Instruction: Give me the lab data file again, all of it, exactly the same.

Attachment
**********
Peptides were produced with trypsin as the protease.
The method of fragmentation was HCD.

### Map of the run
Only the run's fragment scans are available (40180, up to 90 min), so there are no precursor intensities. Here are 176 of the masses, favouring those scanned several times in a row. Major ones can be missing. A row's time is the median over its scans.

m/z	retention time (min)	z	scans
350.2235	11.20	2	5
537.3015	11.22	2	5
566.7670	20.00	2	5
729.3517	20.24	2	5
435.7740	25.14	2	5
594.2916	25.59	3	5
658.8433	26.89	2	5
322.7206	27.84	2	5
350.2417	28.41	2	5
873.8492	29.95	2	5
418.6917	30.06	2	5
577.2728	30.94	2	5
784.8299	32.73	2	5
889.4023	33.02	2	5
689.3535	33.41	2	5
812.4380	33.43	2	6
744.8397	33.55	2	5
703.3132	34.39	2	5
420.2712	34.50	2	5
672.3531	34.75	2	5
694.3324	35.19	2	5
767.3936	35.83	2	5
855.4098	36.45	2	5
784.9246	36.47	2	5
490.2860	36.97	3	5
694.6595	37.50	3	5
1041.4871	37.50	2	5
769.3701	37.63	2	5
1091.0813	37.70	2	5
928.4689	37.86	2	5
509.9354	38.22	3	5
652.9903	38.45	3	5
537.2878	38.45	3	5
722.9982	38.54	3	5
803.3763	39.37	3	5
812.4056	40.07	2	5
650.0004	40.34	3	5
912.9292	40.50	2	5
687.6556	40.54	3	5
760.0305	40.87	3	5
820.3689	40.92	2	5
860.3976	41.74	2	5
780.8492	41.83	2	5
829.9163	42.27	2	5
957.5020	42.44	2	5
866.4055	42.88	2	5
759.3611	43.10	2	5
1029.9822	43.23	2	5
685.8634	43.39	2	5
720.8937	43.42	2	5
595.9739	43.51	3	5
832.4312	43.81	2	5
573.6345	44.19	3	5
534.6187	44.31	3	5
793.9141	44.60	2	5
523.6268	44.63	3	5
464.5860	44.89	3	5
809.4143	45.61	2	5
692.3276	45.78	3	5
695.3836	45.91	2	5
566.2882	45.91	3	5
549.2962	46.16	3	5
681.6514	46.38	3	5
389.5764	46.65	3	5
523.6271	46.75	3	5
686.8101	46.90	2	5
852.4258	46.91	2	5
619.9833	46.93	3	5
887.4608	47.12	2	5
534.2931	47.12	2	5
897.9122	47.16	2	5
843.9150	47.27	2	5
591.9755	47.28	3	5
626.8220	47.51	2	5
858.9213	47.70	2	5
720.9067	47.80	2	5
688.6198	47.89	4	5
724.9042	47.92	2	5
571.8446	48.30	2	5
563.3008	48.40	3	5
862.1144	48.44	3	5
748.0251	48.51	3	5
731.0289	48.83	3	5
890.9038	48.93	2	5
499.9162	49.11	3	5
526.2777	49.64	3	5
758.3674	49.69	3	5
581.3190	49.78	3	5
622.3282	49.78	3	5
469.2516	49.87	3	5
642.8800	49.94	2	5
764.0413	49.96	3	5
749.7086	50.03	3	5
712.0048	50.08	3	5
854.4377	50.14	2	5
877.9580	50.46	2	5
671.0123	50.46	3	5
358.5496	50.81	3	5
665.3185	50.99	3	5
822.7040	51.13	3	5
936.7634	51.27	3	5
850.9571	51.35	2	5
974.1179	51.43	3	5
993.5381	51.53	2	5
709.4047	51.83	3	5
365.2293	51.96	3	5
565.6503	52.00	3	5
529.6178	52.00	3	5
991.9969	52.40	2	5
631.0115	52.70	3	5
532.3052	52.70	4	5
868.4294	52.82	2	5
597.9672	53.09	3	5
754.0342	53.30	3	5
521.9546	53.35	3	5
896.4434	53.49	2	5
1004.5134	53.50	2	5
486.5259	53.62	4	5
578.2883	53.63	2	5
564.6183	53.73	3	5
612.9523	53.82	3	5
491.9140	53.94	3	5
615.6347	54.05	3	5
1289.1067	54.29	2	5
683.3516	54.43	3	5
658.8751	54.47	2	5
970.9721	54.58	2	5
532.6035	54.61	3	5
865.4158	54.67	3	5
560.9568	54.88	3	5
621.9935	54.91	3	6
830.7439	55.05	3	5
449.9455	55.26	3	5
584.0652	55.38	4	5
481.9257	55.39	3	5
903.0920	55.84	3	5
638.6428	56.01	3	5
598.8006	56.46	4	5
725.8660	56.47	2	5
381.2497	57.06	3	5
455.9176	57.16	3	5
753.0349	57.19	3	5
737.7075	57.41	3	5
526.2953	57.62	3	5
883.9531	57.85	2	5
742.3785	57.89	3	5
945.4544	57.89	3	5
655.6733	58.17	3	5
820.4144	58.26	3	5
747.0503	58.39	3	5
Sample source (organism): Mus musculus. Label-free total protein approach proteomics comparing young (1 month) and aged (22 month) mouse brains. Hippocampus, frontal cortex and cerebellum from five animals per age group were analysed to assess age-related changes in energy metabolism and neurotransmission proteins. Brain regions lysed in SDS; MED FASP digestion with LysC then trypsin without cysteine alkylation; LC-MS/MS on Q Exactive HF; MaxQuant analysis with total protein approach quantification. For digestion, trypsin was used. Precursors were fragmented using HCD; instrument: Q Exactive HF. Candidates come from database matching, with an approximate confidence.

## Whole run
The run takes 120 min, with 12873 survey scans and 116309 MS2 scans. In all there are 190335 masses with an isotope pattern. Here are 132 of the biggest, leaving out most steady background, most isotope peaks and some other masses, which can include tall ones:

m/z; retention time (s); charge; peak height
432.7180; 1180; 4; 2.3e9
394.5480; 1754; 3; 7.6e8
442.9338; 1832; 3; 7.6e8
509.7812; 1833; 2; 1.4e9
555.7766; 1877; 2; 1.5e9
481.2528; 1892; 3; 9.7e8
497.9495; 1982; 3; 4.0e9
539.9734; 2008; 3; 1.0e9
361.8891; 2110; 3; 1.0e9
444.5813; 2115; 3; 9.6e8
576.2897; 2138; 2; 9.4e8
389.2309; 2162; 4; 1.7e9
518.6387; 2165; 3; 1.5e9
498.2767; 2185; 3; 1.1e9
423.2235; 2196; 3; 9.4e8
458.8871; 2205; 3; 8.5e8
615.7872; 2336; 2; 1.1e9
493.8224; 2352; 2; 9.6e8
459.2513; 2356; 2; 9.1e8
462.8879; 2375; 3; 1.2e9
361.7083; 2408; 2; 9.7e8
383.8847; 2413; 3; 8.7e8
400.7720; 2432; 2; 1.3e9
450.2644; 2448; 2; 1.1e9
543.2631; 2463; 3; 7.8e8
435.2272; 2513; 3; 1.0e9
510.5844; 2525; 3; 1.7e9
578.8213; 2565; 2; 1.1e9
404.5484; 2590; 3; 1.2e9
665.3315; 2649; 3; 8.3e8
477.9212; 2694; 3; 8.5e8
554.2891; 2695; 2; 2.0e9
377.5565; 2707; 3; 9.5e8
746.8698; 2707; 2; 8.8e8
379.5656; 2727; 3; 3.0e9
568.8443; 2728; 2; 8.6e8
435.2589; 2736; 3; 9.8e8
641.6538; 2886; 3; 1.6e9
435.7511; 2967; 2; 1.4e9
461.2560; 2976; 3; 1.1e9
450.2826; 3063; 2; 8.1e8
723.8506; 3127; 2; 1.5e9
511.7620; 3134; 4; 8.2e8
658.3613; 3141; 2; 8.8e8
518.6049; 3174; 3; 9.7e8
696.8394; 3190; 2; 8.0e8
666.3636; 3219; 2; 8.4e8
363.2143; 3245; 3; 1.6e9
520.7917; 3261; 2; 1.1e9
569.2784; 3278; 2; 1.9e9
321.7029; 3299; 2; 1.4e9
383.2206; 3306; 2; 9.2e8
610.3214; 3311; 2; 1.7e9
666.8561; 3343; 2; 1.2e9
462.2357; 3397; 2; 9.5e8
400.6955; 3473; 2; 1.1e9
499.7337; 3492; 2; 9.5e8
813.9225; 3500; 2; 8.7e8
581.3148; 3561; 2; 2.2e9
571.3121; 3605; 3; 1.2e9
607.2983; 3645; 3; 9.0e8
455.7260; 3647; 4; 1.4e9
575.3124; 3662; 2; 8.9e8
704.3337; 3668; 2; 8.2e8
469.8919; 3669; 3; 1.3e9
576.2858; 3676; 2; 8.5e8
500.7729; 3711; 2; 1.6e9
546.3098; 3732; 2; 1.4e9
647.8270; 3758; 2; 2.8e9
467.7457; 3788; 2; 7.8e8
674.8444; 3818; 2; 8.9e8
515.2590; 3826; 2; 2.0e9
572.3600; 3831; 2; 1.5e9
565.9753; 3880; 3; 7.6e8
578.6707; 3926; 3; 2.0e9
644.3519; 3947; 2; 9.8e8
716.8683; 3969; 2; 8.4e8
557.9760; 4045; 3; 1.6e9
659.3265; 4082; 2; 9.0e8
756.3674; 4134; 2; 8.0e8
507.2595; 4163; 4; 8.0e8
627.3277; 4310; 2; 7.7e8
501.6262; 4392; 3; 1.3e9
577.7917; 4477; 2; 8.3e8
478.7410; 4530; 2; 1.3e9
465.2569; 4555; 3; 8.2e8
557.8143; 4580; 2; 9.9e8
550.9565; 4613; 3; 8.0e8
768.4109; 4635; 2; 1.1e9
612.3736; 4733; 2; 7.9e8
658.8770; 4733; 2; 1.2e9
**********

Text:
Peptides were produced with trypsin as the protease.
The method of fragmentation was HCD.

### Map of the run
Only the run's fragment scans are available (40180, up to 90 min), so there are no precursor intensities. Here are 176 of the masses, favouring those scanned several times in a row. Major ones can be missing. A row's time is the median over its scans.

m/z	retention time (min)	z	scans
350.2235	11.20	2	5
537.3015	11.22	2	5
566.7670	20.00	2	5
729.3517	20.24	2	5
435.7740	25.14	2	5
594.2916	25.59	3	5
658.8433	26.89	2	5
322.7206	27.84	2	5
350.2417	28.41	2	5
873.8492	29.95	2	5
418.6917	30.06	2	5
577.2728	30.94	2	5
784.8299	32.73	2	5
889.4023	33.02	2	5
689.3535	33.41	2	5
812.4380	33.43	2	6
744.8397	33.55	2	5
703.3132	34.39	2	5
420.2712	34.50	2	5
672.3531	34.75	2	5
694.3324	35.19	2	5
767.3936	35.83	2	5
855.4098	36.45	2	5
784.9246	36.47	2	5
490.2860	36.97	3	5
694.6595	37.50	3	5
1041.4871	37.50	2	5
769.3701	37.63	2	5
1091.0813	37.70	2	5
928.4689	37.86	2	5
509.9354	38.22	3	5
652.9903	38.45	3	5
537.2878	38.45	3	5
722.9982	38.54	3	5
803.3763	39.37	3	5
812.4056	40.07	2	5
650.0004	40.34	3	5
912.9292	40.50	2	5
687.6556	40.54	3	5
760.0305	40.87	3	5
820.3689	40.92	2	5
860.3976	41.74	2	5
780.8492	41.83	2	5
829.9163	42.27	2	5
957.5020	42.44	2	5
866.4055	42.88	2	5
759.3611	43.10	2	5
1029.9822	43.23	2	5
685.8634	43.39	2	5
720.8937	43.42	2	5
595.9739	43.51	3	5
832.4312	43.81	2	5
573.6345	44.19	3	5
534.6187	44.31	3	5
793.9141	44.60	2	5
523.6268	44.63	3	5
464.5860	44.89	3	5
809.4143	45.61	2	5
692.3276	45.78	3	5
695.3836	45.91	2	5
566.2882	45.91	3	5
549.2962	46.16	3	5
681.6514	46.38	3	5
389.5764	46.65	3	5
523.6271	46.75	3	5
686.8101	46.90	2	5
852.4258	46.91	2	5
619.9833	46.93	3	5
887.4608	47.12	2	5
534.2931	47.12	2	5
897.9122	47.16	2	5
843.9150	47.27	2	5
591.9755	47.28	3	5
626.8220	47.51	2	5
858.9213	47.70	2	5
720.9067	47.80	2	5
688.6198	47.89	4	5
724.9042	47.92	2	5
571.8446	48.30	2	5
563.3008	48.40	3	5
862.1144	48.44	3	5
748.0251	48.51	3	5
731.0289	48.83	3	5
890.9038	48.93	2	5
499.9162	49.11	3	5
526.2777	49.64	3	5
758.3674	49.69	3	5
581.3190	49.78	3	5
622.3282	49.78	3	5
469.2516	49.87	3	5
642.8800	49.94	2	5
764.0413	49.96	3	5
749.7086	50.03	3	5
712.0048	50.08	3	5
854.4377	50.14	2	5
877.9580	50.46	2	5
671.0123	50.46	3	5
358.5496	50.81	3	5
665.3185	50.99	3	5
822.7040	51.13	3	5
936.7634	51.27	3	5
850.9571	51.35	2	5
974.1179	51.43	3	5
993.5381	51.53	2	5
709.4047	51.83	3	5
365.2293	51.96	3	5
565.6503	52.00	3	5
529.6178	52.00	3	5
991.9969	52.40	2	5
631.0115	52.70	3	5
532.3052	52.70	4	5
868.4294	52.82	2	5
597.9672	53.09	3	5
754.0342	53.30	3	5
521.9546	53.35	3	5
896.4434	53.49	2	5
1004.5134	53.50	2	5
486.5259	53.62	4	5
578.2883	53.63	2	5
564.6183	53.73	3	5
612.9523	53.82	3	5
491.9140	53.94	3	5
615.6347	54.05	3	5
1289.1067	54.29	2	5
683.3516	54.43	3	5
658.8751	54.47	2	5
970.9721	54.58	2	5
532.6035	54.61	3	5
865.4158	54.67	3	5
560.9568	54.88	3	5
621.9935	54.91	3	6
830.7439	55.05	3	5
449.9455	55.26	3	5
584.0652	55.38	4	5
481.9257	55.39	3	5
903.0920	55.84	3	5
638.6428	56.01	3	5
598.8006	56.46	4	5
725.8660	56.47	2	5
381.2497	57.06	3	5
455.9176	57.16	3	5
753.0349	57.19	3	5
737.7075	57.41	3	5
526.2953	57.62	3	5
883.9531	57.85	2	5
742.3785	57.89	3	5
945.4544	57.89	3	5
655.6733	58.17	3	5
820.4144	58.26	3	5
747.0503	58.39	3	5
Sample source (organism): Mus musculus. Label-free total protein approach proteomics comparing young (1 month) and aged (22 month) mouse brains. Hippocampus, frontal cortex and cerebellum from five animals per age group were analysed to assess age-related changes in energy metabolism and neurotransmission proteins. Brain regions lysed in SDS; MED FASP digestion with LysC then trypsin without cysteine alkylation; LC-MS/MS on Q Exactive HF; MaxQuant analysis with total protein approach quantification. For digestion, trypsin was used. Precursors were fragmented using HCD; instrument: Q Exactive HF. Candidates come from database matching, with an approximate confidence.

## Whole run
The run takes 120 min, with 12873 survey scans and 116309 MS2 scans. In all there are 190335 masses with an isotope pattern. Here are 132 of the biggest, leaving out most steady background, most isotope peaks and some other masses, which can include tall ones:

m/z; retention time (s); charge; peak height
432.7180; 1180; 4; 2.3e9
394.5480; 1754; 3; 7.6e8
442.9338; 1832; 3; 7.6e8
509.7812; 1833; 2; 1.4e9
555.7766; 1877; 2; 1.5e9
481.2528; 1892; 3; 9.7e8
497.9495; 1982; 3; 4.0e9
539.9734; 2008; 3; 1.0e9
361.8891; 2110; 3; 1.0e9
444.5813; 2115; 3; 9.6e8
576.2897; 2138; 2; 9.4e8
389.2309; 2162; 4; 1.7e9
518.6387; 2165; 3; 1.5e9
498.2767; 2185; 3; 1.1e9
423.2235; 2196; 3; 9.4e8
458.8871; 2205; 3; 8.5e8
615.7872; 2336; 2; 1.1e9
493.8224; 2352; 2; 9.6e8
459.2513; 2356; 2; 9.1e8
462.8879; 2375; 3; 1.2e9
361.7083; 2408; 2; 9.7e8
383.8847; 2413; 3; 8.7e8
400.7720; 2432; 2; 1.3e9
450.2644; 2448; 2; 1.1e9
543.2631; 2463; 3; 7.8e8
435.2272; 2513; 3; 1.0e9
510.5844; 2525; 3; 1.7e9
578.8213; 2565; 2; 1.1e9
404.5484; 2590; 3; 1.2e9
665.3315; 2649; 3; 8.3e8
477.9212; 2694; 3; 8.5e8
554.2891; 2695; 2; 2.0e9
377.5565; 2707; 3; 9.5e8
746.8698; 2707; 2; 8.8e8
379.5656; 2727; 3; 3.0e9
568.8443; 2728; 2; 8.6e8
435.2589; 2736; 3; 9.8e8
641.6538; 2886; 3; 1.6e9
435.7511; 2967; 2; 1.4e9
461.2560; 2976; 3; 1.1e9
450.2826; 3063; 2; 8.1e8
723.8506; 3127; 2; 1.5e9
511.7620; 3134; 4; 8.2e8
658.3613; 3141; 2; 8.8e8
518.6049; 3174; 3; 9.7e8
696.8394; 3190; 2; 8.0e8
666.3636; 3219; 2; 8.4e8
363.2143; 3245; 3; 1.6e9
520.7917; 3261; 2; 1.1e9
569.2784; 3278; 2; 1.9e9
321.7029; 3299; 2; 1.4e9
383.2206; 3306; 2; 9.2e8
610.3214; 3311; 2; 1.7e9
666.8561; 3343; 2; 1.2e9
462.2357; 3397; 2; 9.5e8
400.6955; 3473; 2; 1.1e9
499.7337; 3492; 2; 9.5e8
813.9225; 3500; 2; 8.7e8
581.3148; 3561; 2; 2.2e9
571.3121; 3605; 3; 1.2e9
607.2983; 3645; 3; 9.0e8
455.7260; 3647; 4; 1.4e9
575.3124; 3662; 2; 8.9e8
704.3337; 3668; 2; 8.2e8
469.8919; 3669; 3; 1.3e9
576.2858; 3676; 2; 8.5e8
500.7729; 3711; 2; 1.6e9
546.3098; 3732; 2; 1.4e9
647.8270; 3758; 2; 2.8e9
467.7457; 3788; 2; 7.8e8
674.8444; 3818; 2; 8.9e8
515.2590; 3826; 2; 2.0e9
572.3600; 3831; 2; 1.5e9
565.9753; 3880; 3; 7.6e8
578.6707; 3926; 3; 2.0e9
644.3519; 3947; 2; 9.8e8
716.8683; 3969; 2; 8.4e8
557.9760; 4045; 3; 1.6e9
659.3265; 4082; 2; 9.0e8
756.3674; 4134; 2; 8.0e8
507.2595; 4163; 4; 8.0e8
627.3277; 4310; 2; 7.7e8
501.6262; 4392; 3; 1.3e9
577.7917; 4477; 2; 8.3e8
478.7410; 4530; 2; 1.3e9
465.2569; 4555; 3; 8.2e8
557.8143; 4580; 2; 9.9e8
550.9565; 4613; 3; 8.0e8
768.4109; 4635; 2; 1.1e9
612.3736; 4733; 2; 7.9e8
658.8770; 4733; 2; 1.2e9